5. Be aggressive early on. I’m a conservative person by nature. I don’t like to take big risks – with money, or life in general. But if I could talk to my 20 year-old self now I’d tell him to live a little. Invest a little money (10% of your portfolio or less) in that stock you just know in your gut will be a winner, because you know the quality of the people in management, or you believe in their product. Don’t be afraid to invest in that “aggressive” portfolio in your twenties, and early thirties. You’ve got time for ups and downs. You’ll win some, and you’ll lose some, but at least you won’t have any regrets.

6. Be conservative as you near financial independence. As passionate as I am about taking risks when you are still young, I am equally passionate about being conservative in the last few years leading up to reaching your “number.” That’s the time to start dumping the risky stuff, and start gearing down into low-risk investments. Some of your nest egg should be in cash, a little in bonds, or if you like simplicity, maybe something like a LifeStrategy Income Fund that takes the thinking (and emotions) out of investing your nest egg, or at least a portion of it. Be sure to check recent returns on such funds, as many billed as “conservative” lost their shirts in the recent downturn. At this point in your journey to financial independence you should be fairly immune to market swings, and more concerned with protecting the principal you’ve worked to accumulate.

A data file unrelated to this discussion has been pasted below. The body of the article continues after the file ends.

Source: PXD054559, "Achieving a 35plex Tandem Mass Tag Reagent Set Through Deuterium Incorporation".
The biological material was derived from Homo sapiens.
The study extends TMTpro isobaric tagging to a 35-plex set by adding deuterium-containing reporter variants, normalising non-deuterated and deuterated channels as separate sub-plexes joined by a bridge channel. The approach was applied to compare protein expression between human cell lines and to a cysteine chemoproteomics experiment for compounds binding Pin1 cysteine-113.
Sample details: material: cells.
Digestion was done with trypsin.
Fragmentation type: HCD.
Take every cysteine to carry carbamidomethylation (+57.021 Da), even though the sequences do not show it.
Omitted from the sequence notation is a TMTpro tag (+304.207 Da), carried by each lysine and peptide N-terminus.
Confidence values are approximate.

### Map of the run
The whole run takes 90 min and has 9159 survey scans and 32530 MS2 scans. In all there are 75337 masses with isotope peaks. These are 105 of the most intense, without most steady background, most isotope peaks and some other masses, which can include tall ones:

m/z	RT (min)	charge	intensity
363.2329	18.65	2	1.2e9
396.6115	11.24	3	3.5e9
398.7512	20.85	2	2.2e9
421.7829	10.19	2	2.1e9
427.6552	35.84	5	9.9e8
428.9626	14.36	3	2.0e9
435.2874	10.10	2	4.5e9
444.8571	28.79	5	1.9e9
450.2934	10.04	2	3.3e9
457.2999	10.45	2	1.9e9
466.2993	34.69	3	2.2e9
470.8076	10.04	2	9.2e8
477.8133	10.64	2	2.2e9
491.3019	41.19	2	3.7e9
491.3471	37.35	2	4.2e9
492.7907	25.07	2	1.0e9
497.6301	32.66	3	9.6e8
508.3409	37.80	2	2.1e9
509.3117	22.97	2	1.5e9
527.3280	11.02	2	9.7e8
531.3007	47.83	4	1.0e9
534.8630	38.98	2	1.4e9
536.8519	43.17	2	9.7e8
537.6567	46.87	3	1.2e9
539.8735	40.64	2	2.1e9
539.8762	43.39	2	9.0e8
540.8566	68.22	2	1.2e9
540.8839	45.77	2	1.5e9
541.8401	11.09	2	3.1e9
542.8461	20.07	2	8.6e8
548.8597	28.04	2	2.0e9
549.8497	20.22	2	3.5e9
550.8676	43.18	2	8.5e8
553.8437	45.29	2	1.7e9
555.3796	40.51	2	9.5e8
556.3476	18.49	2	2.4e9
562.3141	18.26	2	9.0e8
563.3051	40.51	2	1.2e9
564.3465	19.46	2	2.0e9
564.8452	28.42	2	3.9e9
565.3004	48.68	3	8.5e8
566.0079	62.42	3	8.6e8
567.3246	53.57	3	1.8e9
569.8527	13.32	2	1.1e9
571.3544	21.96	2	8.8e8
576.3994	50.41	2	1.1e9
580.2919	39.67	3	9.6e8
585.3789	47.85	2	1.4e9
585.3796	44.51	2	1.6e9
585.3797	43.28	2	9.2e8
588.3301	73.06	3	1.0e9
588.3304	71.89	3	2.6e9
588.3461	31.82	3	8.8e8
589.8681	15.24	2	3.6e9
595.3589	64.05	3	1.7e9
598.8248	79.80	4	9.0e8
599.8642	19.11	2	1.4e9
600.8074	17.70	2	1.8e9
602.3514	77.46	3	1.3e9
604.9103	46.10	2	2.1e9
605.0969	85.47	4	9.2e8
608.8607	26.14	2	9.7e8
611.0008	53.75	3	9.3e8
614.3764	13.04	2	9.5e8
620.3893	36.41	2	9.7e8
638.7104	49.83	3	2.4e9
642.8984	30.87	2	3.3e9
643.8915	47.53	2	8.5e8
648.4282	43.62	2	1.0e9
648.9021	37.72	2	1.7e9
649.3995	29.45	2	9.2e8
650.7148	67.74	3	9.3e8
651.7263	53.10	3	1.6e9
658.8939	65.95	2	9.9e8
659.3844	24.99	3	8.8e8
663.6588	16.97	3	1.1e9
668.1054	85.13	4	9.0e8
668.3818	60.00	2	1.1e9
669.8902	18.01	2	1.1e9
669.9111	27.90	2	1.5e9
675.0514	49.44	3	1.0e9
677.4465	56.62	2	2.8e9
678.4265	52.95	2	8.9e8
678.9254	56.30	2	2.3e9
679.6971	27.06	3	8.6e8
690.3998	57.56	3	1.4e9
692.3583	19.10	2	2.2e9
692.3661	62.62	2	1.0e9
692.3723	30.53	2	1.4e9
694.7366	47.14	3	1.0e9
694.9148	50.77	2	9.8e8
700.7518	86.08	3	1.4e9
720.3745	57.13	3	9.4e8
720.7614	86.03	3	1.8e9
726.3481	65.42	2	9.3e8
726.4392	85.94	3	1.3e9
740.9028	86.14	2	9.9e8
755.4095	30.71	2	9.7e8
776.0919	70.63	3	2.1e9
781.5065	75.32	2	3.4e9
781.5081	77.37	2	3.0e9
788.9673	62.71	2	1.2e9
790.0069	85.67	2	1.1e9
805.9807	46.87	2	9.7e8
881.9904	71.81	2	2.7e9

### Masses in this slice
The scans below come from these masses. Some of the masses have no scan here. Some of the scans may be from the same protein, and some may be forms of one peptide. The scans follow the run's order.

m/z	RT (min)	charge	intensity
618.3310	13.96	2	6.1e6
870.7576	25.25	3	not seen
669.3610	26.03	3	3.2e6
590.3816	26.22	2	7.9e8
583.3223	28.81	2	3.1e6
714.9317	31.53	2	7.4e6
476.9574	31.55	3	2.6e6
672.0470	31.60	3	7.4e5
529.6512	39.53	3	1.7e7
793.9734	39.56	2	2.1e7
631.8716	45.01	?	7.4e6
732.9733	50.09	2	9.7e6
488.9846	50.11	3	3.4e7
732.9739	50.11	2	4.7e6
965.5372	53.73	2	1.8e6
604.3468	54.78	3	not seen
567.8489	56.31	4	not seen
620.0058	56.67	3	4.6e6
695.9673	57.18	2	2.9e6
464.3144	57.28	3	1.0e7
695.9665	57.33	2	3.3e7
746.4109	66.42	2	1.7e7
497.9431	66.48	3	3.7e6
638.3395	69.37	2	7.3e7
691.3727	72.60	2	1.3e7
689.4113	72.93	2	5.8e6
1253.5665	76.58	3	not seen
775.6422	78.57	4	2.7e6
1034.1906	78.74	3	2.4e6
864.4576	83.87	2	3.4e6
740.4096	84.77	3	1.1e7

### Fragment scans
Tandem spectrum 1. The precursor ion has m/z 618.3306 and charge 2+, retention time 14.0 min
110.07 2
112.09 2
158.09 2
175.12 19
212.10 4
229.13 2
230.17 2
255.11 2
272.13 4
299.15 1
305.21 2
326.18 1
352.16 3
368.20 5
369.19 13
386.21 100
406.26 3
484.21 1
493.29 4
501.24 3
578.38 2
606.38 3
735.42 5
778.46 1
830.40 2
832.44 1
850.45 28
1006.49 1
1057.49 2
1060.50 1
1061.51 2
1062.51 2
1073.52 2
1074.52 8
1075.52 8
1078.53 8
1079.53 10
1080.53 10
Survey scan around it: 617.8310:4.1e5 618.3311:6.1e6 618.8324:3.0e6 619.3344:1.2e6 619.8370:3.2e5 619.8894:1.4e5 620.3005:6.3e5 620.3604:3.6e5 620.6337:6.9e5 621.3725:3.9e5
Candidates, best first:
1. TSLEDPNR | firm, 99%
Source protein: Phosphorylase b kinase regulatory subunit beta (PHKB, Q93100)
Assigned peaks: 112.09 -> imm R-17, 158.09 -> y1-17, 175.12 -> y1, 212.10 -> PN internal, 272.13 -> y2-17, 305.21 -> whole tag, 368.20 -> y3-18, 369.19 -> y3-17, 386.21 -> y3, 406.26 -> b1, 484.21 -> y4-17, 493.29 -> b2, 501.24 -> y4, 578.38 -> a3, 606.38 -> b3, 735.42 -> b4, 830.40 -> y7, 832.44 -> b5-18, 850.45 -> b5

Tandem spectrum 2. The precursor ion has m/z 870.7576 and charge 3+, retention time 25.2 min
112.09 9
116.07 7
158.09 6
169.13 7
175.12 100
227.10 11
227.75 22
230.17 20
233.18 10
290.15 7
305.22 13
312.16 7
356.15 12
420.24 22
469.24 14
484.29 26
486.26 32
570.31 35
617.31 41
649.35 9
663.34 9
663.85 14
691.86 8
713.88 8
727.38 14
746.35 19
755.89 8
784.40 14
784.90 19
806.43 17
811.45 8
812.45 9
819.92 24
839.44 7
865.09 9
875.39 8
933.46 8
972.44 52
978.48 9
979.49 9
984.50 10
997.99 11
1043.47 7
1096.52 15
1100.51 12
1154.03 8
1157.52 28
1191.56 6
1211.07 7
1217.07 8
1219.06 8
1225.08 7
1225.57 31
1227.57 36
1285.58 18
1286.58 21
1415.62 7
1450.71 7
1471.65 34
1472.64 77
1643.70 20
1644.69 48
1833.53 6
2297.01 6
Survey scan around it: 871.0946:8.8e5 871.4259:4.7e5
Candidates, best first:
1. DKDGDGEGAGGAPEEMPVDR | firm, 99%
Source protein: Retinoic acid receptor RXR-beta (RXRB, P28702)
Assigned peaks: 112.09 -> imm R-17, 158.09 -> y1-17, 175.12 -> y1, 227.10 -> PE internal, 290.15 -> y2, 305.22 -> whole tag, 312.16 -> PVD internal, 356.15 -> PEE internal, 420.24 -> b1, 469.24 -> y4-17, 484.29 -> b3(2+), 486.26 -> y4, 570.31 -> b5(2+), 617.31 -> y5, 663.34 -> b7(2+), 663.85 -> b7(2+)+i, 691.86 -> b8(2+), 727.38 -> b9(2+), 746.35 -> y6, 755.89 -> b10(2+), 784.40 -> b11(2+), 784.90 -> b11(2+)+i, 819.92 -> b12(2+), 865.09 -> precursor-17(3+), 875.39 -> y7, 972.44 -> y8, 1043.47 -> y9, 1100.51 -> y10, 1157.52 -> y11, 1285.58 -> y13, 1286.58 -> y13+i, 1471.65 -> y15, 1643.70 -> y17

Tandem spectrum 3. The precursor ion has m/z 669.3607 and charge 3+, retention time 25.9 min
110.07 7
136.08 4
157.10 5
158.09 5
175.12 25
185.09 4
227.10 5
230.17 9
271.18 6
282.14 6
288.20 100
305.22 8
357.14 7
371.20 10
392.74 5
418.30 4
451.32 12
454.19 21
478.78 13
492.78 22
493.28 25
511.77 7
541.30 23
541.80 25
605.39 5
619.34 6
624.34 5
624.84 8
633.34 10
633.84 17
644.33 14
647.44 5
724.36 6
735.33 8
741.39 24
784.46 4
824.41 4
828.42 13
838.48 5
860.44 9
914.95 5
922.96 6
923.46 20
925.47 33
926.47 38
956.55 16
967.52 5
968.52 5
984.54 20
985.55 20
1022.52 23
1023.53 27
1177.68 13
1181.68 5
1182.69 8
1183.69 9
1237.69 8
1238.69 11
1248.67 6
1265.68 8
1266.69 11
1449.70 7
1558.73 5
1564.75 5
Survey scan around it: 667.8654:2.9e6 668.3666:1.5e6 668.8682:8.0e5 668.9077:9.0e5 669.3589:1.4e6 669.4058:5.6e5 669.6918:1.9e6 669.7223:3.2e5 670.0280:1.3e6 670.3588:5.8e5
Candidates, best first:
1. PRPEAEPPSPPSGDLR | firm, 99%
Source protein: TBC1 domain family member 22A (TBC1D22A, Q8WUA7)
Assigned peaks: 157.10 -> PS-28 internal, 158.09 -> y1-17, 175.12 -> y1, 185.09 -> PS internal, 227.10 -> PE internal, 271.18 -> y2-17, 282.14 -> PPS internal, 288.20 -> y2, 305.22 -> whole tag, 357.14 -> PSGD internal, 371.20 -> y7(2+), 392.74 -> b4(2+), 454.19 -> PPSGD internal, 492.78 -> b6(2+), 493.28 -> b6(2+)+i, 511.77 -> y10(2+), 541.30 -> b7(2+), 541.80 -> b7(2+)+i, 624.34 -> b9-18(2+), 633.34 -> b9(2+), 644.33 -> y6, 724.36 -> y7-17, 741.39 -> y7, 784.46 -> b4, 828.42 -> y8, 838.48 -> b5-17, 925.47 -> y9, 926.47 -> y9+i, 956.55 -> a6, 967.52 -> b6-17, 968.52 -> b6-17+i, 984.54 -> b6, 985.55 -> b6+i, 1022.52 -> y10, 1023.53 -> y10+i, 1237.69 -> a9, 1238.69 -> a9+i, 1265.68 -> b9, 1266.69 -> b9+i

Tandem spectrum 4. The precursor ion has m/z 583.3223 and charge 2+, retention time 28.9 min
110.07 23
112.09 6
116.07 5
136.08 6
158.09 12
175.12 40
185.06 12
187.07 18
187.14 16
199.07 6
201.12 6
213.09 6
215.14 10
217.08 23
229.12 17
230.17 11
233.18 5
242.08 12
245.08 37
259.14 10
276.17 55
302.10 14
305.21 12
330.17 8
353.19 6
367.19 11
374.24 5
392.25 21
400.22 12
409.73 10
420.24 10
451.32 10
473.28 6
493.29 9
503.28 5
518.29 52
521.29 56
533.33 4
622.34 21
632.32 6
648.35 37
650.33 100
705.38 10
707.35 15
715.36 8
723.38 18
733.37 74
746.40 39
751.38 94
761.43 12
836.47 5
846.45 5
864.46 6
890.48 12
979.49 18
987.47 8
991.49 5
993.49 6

7. Determine your own “number.” Speaking of your “number,” don’t let some financial egghead across a desk look down his nose and tell you that you need exactly $1.4 million to “maintain your style of living in retirement.” Garbage. Most of these guys immediately follow this with a sales pitch for an annuity, or a scare tactic about clients living to 90 years-old and running out of money. If you are dedicated to living frugal, paid off all your debts (see step 1), and built a comfortable nest egg based on your individual needs, you should be just fine.

Financial independence doesn’t have to be a mythical place we only visit in our day dreams. There are enough people out there living it, writing about it, and experiencing the joys of being free from the requirement to earn an income to survive. Learn from them. Model your behaviors after them. But be careful who you follow.

As author Thomas Stanley proved in his book, The Millionaire Next Door, most self-made millionaires look a lot different than the Paris Hiltons of the world. They probably drive a two year-old car (or older), shop where you shop, and live in a modest home. They don’t wear flashy jewelry, have a string of letters after their name earned from a decade of schooling in the Ivy League, and their idea of a fun family vacation probably looks like a week-long trip Disney World, not Paris or the Mediterranean.

The real secret to financial independence is to start living your life with that goal at the forefront of all your financial decisions. The longer you put it off, the worse your chances of ever succeeding will be. But for those who start early, and stay passionate about their dream, the payoff at the end is one of the more freeing experiences we can ever enjoy.